The history and families of Turvey in Bedfordshire, England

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John Higgins of Turvey

Turvey Abbey Higgins

John Higgins of Turvey Abbey

1768 - 1846

The nephew and heir of Charles Higgins of London. Became Lord of the Manor of Turvey with his inheritance.  He was a County Magistrate and Deputy-Lieutenant and then High Sheriff of Bedfordshire in 1801.

Turvey Abbey

He was a talented water colour artist and painted some lovely scenes of the village, such as this picture of his home, Turvey Abbey.  Some were lithographed and sold to the villagers.  

His wife was called Teresa. They had two sons, Charles Longuet Higgins who inherited the Abbey and Lord of the Manor title, and Rev. Henry Hugh Higgins who was an eminent naturalist.  He also had a daughter called Mary (bapt 1808) who married Rev E.H. Steventon and went to live in Southborough, Tunbridge Wells.

In 1829 he conveyed 13 acres of land, called ‘Ball’s Pasture’, in trust for the Sunday School.

For many years John kept a large notebook in which he recorded local and national happenings, thoughts, poems and illustrations. He called it “The Turvey Scrapbook”.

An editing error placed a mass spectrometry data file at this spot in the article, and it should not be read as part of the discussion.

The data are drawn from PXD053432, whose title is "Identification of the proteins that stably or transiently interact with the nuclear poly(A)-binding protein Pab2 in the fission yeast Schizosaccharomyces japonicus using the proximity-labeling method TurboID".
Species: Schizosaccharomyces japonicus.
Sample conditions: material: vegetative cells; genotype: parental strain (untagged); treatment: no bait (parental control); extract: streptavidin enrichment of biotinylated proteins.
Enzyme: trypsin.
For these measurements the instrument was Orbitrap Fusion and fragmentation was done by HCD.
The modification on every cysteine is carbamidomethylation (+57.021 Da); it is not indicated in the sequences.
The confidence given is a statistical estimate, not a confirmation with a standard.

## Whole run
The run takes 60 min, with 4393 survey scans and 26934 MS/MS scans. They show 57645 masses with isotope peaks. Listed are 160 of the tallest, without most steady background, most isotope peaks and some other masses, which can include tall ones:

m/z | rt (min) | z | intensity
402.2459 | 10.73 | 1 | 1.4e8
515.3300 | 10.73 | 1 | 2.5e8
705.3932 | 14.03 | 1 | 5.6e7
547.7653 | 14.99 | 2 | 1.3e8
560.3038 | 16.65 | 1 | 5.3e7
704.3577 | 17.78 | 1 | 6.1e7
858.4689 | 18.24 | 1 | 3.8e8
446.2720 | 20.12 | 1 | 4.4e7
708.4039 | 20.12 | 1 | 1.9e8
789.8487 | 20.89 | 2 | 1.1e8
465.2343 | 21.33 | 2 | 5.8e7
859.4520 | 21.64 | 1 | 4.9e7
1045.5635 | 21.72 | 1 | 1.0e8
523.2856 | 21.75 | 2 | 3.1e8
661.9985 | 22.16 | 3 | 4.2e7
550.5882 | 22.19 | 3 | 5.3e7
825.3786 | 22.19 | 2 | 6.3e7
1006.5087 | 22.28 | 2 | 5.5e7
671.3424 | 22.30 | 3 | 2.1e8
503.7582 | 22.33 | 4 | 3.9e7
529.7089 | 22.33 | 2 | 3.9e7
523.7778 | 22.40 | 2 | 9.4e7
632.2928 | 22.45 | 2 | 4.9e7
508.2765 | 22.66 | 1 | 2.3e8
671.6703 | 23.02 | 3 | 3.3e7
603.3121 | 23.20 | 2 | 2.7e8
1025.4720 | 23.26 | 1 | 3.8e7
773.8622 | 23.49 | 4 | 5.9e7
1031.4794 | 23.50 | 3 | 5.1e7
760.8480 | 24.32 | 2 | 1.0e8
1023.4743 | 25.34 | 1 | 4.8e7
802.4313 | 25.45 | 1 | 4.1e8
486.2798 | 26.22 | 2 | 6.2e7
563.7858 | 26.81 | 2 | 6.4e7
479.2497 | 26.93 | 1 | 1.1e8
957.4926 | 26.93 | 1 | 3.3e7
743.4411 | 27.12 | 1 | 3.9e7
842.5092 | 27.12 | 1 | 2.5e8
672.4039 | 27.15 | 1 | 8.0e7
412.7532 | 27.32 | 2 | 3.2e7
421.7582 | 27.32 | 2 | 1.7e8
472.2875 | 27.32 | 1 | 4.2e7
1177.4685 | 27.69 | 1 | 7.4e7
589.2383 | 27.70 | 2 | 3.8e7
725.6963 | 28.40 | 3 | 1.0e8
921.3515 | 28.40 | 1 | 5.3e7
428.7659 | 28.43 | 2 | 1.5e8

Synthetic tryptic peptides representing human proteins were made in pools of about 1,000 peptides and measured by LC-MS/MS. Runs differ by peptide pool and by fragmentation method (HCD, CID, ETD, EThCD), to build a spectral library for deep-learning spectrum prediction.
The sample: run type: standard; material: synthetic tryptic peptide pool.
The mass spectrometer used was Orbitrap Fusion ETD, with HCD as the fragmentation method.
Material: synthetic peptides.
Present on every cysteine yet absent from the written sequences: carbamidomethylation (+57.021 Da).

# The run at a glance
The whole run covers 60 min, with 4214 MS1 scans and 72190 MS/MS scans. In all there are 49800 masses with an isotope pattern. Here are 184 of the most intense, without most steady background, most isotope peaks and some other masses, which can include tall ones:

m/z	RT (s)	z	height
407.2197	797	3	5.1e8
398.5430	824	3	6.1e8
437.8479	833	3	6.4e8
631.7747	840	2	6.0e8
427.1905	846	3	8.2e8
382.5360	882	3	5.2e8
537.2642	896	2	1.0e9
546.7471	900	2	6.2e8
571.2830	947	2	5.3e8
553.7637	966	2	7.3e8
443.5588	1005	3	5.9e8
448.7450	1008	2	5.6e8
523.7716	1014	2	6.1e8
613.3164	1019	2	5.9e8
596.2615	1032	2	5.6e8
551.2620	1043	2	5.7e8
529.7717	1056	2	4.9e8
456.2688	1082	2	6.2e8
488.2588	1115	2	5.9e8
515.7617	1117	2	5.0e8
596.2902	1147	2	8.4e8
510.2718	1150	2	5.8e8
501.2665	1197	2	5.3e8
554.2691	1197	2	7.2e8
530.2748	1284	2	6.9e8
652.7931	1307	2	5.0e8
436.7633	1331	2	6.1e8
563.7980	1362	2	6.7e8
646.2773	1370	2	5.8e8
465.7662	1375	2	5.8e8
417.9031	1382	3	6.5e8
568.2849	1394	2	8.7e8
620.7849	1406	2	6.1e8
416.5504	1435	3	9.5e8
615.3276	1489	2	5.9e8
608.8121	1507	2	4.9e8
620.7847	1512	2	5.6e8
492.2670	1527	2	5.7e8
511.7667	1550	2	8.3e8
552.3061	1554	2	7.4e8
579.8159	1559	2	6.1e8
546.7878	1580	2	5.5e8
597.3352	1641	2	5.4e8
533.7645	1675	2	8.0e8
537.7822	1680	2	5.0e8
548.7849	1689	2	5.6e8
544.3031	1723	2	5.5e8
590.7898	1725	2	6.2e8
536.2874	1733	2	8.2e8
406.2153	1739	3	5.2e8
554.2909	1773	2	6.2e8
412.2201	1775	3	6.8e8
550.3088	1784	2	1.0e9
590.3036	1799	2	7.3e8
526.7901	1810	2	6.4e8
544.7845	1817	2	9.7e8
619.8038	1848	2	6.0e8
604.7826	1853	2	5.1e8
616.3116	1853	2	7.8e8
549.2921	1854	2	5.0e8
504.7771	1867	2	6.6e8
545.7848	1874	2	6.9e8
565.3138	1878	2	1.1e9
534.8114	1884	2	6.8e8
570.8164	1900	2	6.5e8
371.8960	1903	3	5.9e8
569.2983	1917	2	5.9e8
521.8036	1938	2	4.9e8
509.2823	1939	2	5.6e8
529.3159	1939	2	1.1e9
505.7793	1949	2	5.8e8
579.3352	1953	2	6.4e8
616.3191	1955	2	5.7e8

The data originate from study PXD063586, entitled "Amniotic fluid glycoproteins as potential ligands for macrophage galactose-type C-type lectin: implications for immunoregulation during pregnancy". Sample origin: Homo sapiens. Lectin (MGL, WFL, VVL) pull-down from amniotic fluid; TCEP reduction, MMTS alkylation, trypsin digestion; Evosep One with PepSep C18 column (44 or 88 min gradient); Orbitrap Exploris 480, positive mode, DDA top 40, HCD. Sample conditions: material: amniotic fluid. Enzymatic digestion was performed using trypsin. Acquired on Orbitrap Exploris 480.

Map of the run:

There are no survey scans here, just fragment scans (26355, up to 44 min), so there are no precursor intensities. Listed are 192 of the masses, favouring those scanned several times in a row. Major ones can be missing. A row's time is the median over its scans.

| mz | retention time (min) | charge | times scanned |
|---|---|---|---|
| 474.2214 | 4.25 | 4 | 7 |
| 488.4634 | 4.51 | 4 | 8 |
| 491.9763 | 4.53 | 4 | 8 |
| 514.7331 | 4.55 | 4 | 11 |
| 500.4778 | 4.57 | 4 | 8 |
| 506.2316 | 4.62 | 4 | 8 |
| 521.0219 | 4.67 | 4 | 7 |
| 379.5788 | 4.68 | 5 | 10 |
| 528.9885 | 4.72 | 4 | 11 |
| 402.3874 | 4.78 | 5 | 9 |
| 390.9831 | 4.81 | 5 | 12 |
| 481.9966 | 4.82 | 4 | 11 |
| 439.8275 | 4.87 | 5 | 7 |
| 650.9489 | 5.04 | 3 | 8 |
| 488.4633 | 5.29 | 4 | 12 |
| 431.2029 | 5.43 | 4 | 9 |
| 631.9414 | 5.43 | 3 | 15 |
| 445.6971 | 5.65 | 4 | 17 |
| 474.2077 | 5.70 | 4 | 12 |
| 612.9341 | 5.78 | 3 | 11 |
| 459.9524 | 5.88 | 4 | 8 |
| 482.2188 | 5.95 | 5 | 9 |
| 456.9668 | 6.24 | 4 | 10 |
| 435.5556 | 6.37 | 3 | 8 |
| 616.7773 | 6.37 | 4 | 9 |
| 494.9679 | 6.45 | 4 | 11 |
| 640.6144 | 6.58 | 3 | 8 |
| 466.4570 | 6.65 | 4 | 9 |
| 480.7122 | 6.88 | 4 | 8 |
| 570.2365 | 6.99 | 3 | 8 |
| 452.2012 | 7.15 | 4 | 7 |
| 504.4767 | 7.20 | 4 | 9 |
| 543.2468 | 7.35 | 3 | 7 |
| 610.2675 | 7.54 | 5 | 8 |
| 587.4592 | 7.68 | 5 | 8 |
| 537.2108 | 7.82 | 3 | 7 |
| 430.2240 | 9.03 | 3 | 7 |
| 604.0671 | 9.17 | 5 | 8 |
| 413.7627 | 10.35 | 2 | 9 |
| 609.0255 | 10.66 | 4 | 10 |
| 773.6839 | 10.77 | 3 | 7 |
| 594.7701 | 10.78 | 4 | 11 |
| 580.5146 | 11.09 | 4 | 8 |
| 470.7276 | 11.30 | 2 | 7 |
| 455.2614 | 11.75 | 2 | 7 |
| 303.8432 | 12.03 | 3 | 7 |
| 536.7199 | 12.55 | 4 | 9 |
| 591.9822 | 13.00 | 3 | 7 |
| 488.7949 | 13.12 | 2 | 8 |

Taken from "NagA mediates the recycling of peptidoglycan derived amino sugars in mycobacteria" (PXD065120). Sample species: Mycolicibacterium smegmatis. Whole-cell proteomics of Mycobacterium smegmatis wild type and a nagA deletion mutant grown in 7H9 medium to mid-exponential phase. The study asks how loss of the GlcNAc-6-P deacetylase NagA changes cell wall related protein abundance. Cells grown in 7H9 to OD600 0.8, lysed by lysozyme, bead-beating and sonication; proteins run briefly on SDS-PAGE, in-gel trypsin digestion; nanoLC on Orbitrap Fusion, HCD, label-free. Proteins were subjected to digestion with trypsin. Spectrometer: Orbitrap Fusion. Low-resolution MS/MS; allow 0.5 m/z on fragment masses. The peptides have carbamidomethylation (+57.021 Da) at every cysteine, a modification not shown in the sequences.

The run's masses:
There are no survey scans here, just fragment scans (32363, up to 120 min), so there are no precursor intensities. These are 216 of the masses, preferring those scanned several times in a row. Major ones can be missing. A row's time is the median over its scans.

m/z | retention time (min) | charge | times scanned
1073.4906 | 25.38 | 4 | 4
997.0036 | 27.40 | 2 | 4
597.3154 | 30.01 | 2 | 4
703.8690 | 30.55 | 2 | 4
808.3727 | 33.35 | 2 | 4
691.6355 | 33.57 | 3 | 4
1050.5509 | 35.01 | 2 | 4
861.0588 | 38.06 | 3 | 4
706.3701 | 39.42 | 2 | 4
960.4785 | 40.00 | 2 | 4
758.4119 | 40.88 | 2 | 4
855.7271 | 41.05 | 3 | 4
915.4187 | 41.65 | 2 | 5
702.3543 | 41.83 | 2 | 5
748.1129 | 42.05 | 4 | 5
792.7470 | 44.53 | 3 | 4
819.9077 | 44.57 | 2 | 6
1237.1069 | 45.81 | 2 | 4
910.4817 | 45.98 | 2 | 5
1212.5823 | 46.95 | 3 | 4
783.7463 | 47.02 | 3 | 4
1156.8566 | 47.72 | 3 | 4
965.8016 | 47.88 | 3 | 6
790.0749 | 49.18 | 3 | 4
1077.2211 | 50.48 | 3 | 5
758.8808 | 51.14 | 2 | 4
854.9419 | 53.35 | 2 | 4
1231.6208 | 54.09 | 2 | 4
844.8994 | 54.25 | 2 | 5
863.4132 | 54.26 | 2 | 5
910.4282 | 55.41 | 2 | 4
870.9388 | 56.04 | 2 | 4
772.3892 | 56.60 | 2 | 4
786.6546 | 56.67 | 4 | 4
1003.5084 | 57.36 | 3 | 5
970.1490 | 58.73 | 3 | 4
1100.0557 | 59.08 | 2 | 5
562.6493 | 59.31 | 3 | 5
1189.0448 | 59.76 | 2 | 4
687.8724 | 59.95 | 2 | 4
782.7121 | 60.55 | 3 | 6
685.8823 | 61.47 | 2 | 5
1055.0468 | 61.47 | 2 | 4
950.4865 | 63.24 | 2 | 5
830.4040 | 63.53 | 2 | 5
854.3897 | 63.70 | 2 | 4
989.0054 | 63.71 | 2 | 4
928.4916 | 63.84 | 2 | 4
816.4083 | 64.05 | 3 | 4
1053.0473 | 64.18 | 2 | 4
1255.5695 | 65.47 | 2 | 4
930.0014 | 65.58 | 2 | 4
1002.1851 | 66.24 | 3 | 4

Both John and Theresa died in 1846 and are buried in the family mausoleum in Turvey churchyard.

Click to enlarge the photograph.

The Life of John Higgins

1768 - born

1781 - John first sees Turvey Abbey

1787 - first meets William Cowper the poet

1791 - death of his mother, Mary

1792 - uncle Charles Higgins dies, inherits           Turvey Abbey

1801 - High Sheriff of Bedfordshire

1806 - son, Charles Longuet, born

1808 - daughter, Mary, born

1829 - began the Sunday School

1846 - John and Theresa both died

He met the famous poet, William Cowper in early 1787 and soon became very good friends with him, even liasing with Cowper and his banker, Joseph Hill.

In a letter dated 27 March 1791, and sent to his dear friend Lady Hesketh, Cowper writes By the next Hall-cart I shall send you two very neat Landschapes [sic] by our Weston artist, which I beg you to get framed and glazed for me. We both agree that you can send him nothing better than a waistcoat.- referring to John Higgins.

John Higgins made a drawing of Cowper’s profile from a shadow picture in early 1791.  

Higgins remained fond of Cowper, who died in 1800,  and always wore some of his shoe-buckles that he had managed to obtain in 1826.

In 1829 he conveyed 13 acres of land, called  Ball s Pasture , in trust for the Sunday School.